3) Some units can get the handheld sprayer and a hose. Those are rare for us.

    In our area, we see more hail damage than pressure washer damage. When we find a really bent-over coil, we submit a very high estimate, such as a coil replacement, and they find some numbskull who will spend an hour with a fin comb on each unit. We have too many service calls to go down that road.

    And, we write the units up for hail guards.
    [Avatar photo from a Florida training accident. Everyone walked away.]
    2 Tim 3:16-17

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  7. #20
    Join Date
    Mar 2011
    Location
    East Coast FL
    Posts
    1,058
    Quote Originally Posted by y7turbo View Post
    Think what you want, pressure washers are perfectly fine in the right hands and do a superior job of cleaning coils.

    Great success here with small electric pressure washer , 90 degree end works awesome on RTU evaps that are really dirty and slimy with algae or whatever plant life grows in there. If your talking a 4 row coil (or more) , than you need pressure to clean all the way through! Just cleaning the inlet face is not doing the whole job. Common sense and skill applies , of course. I dont use it on every job but it has its application. There was a school that had many many air handlers in closets with low level returns , those evaporators were nasty. More cost effective and faster than pulling , cleaning in place with electric pressure washer and lots of old bath towels under worked excellent.

  8. #21
    Join Date
    Jan 2001
    Posts
    7,761
    I worked at a place one time that had a portable steam jenny. We never used it on coils but everyone at work had sparkling clean engine compartments in their personal vehicles....

    It wouldnt be much to get it on a roof. It was mounted on a two wheel dolly.....used a gas grill tank and a water connection....

    I bet it would be great for restaurant rooftops or on some plants that spew a lot of grease or oil laden exaust out thru the exaust fans.
    YOU SHALL REAP WHAT YOU HAVE _______ SOWN

  9. #22
    Join Date
    Mar 2009
    Location
    central illinois
    Posts
    532
    never used pressure washer.Always got them clean with city pressure.I like to wash them myself then i know they are clean.Unless yearly thing then newby can wash them since they are not that dirty.
    work to live not live to work.

  10. #23
    Join Date
    Sep 2009
    Location
    Stumptown,USA
    Posts
    1,251
    I like using the calgon foam gun. You pour the Nu-Brite into a plastic container that hooks to the water hose with a spray nozzle. Less chance of chemicals in your face when it is windy. Also it is easy to get uniform coverage on the coil with the Nu-Brite.
    Challenge yourself, take the CM test --- Certificate Member since 2004 ---Join RSES ---the HVAC/R training authority ---www.rses.org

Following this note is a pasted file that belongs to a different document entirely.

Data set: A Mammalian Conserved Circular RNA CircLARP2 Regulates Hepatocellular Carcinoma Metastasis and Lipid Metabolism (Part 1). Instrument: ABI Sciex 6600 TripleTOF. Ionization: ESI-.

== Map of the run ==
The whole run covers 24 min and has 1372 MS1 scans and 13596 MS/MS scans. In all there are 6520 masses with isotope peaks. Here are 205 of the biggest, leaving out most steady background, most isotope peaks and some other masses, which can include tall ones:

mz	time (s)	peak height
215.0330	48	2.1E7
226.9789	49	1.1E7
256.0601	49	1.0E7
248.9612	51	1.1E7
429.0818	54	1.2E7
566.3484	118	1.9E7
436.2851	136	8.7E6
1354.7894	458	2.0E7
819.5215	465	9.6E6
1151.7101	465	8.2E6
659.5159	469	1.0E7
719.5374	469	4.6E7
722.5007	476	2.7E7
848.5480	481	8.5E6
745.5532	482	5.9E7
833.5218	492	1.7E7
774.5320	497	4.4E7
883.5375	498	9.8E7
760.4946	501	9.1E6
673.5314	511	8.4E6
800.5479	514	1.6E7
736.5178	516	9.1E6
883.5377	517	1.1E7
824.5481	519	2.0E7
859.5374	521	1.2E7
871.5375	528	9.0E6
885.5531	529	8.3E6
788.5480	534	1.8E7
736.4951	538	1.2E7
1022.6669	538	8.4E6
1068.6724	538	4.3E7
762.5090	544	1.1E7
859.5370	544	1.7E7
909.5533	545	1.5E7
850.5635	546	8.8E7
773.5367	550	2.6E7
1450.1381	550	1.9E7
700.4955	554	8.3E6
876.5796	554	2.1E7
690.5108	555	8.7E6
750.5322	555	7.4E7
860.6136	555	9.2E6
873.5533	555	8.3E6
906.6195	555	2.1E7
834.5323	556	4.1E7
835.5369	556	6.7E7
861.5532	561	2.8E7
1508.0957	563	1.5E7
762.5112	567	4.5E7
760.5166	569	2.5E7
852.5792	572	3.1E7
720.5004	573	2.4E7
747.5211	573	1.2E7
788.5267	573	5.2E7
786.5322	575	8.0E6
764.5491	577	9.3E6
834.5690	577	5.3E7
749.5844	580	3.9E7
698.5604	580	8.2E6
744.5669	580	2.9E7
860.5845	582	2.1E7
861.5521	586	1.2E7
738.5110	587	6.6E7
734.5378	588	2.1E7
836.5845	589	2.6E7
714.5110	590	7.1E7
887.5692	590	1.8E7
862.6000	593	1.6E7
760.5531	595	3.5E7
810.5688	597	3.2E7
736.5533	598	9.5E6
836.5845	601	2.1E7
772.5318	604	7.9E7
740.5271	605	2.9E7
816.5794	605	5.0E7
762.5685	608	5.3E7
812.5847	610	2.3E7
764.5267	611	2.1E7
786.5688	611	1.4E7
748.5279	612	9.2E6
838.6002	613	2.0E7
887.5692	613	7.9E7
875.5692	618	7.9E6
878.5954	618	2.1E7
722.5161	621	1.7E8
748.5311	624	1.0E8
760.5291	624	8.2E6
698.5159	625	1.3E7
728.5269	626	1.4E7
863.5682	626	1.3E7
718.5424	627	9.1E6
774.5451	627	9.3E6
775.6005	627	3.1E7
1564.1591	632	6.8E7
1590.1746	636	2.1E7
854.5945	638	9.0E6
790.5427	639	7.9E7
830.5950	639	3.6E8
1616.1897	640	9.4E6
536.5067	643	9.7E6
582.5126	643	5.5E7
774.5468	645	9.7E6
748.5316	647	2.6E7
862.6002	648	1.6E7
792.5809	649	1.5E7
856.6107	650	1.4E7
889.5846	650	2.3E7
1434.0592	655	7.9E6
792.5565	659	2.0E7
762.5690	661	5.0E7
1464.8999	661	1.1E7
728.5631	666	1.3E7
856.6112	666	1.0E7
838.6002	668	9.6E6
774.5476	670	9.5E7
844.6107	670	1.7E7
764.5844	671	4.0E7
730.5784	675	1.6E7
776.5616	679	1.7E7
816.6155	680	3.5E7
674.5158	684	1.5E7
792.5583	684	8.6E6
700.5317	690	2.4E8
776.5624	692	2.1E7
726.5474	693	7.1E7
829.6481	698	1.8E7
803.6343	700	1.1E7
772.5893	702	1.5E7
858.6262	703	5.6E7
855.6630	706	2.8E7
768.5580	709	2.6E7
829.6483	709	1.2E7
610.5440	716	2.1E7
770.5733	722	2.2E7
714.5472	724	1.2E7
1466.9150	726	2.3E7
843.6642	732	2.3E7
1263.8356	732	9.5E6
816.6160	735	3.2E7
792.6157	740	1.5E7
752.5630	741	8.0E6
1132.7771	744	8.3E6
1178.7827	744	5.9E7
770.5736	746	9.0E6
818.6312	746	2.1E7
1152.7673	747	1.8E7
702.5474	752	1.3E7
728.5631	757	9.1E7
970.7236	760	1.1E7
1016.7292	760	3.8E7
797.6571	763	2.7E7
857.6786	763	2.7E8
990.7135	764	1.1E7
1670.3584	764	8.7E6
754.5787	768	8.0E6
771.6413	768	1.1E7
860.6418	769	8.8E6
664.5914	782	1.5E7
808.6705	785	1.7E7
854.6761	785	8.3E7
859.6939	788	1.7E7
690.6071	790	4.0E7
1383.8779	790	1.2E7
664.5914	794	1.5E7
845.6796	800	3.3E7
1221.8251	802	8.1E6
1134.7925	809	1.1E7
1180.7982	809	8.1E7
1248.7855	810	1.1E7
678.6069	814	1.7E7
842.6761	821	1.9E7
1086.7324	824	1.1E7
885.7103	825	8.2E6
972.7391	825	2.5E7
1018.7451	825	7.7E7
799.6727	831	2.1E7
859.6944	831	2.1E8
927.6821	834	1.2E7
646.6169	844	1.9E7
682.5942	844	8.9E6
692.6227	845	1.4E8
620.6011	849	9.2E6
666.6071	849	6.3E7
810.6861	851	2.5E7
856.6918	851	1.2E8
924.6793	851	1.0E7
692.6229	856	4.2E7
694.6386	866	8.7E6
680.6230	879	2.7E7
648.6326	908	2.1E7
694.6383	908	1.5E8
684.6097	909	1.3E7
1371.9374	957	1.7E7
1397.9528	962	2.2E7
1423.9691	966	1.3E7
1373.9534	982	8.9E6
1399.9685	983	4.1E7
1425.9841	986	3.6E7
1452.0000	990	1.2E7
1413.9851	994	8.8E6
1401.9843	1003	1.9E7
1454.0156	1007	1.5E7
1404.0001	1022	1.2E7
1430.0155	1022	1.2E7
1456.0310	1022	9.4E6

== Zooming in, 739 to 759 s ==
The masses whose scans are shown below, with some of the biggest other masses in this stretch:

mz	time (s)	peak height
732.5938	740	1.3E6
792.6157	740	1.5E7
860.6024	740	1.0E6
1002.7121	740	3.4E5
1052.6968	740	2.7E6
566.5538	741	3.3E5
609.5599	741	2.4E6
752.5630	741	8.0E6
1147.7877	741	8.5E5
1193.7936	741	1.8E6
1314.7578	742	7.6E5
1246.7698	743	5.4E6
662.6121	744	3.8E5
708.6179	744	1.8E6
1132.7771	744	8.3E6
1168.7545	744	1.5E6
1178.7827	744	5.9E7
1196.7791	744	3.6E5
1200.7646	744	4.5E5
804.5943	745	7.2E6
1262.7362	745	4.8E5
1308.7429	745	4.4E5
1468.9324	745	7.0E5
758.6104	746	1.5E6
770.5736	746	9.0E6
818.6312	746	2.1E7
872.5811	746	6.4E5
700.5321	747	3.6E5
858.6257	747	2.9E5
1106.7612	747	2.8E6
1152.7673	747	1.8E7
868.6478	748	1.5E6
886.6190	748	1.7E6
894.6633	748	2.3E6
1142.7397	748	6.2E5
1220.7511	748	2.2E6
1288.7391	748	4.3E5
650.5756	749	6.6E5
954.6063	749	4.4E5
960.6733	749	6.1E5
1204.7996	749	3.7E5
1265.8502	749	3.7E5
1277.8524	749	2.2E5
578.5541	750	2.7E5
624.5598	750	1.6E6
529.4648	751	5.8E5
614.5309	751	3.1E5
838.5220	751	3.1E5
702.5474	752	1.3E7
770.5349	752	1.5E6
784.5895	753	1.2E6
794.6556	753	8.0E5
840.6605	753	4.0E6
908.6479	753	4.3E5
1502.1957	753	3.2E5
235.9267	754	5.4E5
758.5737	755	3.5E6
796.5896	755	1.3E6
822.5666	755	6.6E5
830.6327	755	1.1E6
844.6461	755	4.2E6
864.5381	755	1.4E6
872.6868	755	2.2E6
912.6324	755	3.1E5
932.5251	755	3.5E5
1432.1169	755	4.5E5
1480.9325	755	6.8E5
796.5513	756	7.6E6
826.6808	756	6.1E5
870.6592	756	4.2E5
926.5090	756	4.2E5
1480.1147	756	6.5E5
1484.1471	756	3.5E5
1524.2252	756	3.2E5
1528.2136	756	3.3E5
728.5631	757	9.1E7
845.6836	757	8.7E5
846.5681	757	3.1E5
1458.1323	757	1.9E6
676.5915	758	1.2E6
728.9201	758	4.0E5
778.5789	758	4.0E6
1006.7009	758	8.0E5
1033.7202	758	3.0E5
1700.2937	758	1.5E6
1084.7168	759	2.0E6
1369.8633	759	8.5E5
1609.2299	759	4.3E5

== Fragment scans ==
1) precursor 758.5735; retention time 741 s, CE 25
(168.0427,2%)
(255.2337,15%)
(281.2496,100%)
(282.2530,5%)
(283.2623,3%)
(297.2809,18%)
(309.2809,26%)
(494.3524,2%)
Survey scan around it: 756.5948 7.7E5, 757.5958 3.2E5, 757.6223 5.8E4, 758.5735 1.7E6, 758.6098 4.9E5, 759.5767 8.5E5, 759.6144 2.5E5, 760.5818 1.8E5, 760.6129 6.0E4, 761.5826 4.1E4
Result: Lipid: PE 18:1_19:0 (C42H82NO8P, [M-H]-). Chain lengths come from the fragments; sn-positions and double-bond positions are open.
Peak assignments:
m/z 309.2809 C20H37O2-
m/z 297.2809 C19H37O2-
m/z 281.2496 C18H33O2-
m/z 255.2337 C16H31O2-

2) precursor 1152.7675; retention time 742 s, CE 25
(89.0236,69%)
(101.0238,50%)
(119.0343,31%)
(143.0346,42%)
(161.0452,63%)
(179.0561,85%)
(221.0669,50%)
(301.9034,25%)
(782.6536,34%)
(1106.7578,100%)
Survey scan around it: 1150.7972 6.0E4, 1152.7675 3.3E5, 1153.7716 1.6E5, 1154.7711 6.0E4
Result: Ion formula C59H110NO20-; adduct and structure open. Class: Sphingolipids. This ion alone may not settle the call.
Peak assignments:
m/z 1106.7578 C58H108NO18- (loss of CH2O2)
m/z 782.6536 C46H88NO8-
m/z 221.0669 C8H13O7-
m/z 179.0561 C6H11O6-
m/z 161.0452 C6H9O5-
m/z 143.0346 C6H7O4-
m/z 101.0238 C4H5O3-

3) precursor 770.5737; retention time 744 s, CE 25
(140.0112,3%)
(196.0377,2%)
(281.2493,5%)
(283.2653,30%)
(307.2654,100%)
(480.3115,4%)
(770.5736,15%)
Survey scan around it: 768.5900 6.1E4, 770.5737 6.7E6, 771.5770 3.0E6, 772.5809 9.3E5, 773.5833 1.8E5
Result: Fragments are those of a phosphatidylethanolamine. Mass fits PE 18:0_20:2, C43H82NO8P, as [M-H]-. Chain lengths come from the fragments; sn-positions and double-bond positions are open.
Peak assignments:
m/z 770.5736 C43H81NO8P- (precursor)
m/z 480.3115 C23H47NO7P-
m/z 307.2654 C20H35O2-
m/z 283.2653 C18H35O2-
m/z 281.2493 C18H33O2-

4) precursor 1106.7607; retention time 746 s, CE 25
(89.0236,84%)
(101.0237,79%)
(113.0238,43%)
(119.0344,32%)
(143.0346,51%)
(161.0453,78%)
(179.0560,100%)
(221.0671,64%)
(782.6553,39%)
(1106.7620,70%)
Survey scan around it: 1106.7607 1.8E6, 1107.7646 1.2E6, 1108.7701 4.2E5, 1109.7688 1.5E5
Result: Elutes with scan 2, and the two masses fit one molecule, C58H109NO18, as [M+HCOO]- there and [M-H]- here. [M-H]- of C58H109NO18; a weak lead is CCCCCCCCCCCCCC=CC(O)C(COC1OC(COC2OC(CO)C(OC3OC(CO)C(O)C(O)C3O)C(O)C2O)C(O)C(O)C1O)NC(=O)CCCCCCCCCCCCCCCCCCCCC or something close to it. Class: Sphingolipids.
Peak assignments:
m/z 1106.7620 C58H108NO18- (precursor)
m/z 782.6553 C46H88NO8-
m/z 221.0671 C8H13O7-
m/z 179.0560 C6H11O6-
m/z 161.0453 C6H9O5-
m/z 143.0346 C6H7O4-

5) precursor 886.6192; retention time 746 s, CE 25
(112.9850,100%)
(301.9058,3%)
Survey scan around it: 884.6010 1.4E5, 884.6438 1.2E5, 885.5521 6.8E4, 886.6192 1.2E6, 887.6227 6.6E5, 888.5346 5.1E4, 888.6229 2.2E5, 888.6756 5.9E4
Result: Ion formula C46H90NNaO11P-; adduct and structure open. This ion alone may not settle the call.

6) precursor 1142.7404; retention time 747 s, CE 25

11. #24
    Join Date
    Sep 2002
    Posts
    2,729
    Quote Originally Posted by Gunn427 View Post
    Most units we use water/hydrofluoric acid (be careful), then power-washer. Coils over four inch we've been using steam with great results.
    Steam should never be used on a DX coil,What is the pressure of r22 at 212 F off the chart,than people blame the mfg's for coil leaks.

  12. #25
    Join Date
    Apr 2007
    Location
    Pa
    Posts
    758
    why would steam damage a coil? You are not exposing the entire coil to 212 plus steam. It is only a small section at a time so the pressure in a system probably wont go up. Relief valves pop. Also the pressure would have to be around what 1100 psi to burst? Brazed areas are the weakest and the internal pressure needs to be 1000+ psi. We used steam in cleaning coils for labs that have to be tested for any bacteria growth and not one single problem. Most coil leaks are the tubesheet rubbing from vibration and expansion and contraction.

  13. #26
    Join Date
    Sep 2002
    Posts
    2,729
    Quote Originally Posted by HvAckid82 View Post
    why would steam damage a coil? You are not exposing the entire coil to 212 plus steam. It is only a small section at a time so the pressure in a system probably wont go up. Relief valves pop. Also the pressure would have to be around what 1100 psi to burst? Brazed areas are the weakest and the internal pressure needs to be 1000+ psi. We used steam in cleaning coils for labs that have to be tested for any bacteria growth and not one single problem. Most coil leaks are the tubesheet rubbing from vibration and expansion and contraction.
    The pressure of liquid and vapor in a sealed non running system is the pt chart conversion of the coldest or hottest point in the system.You are also expanding the copper tubing that passes through the steel tube sheet,which expands at a different rate. 1100psi in one of our coils yea right!!!! Trane says not to steam clean!!,I have seen it in their IOM's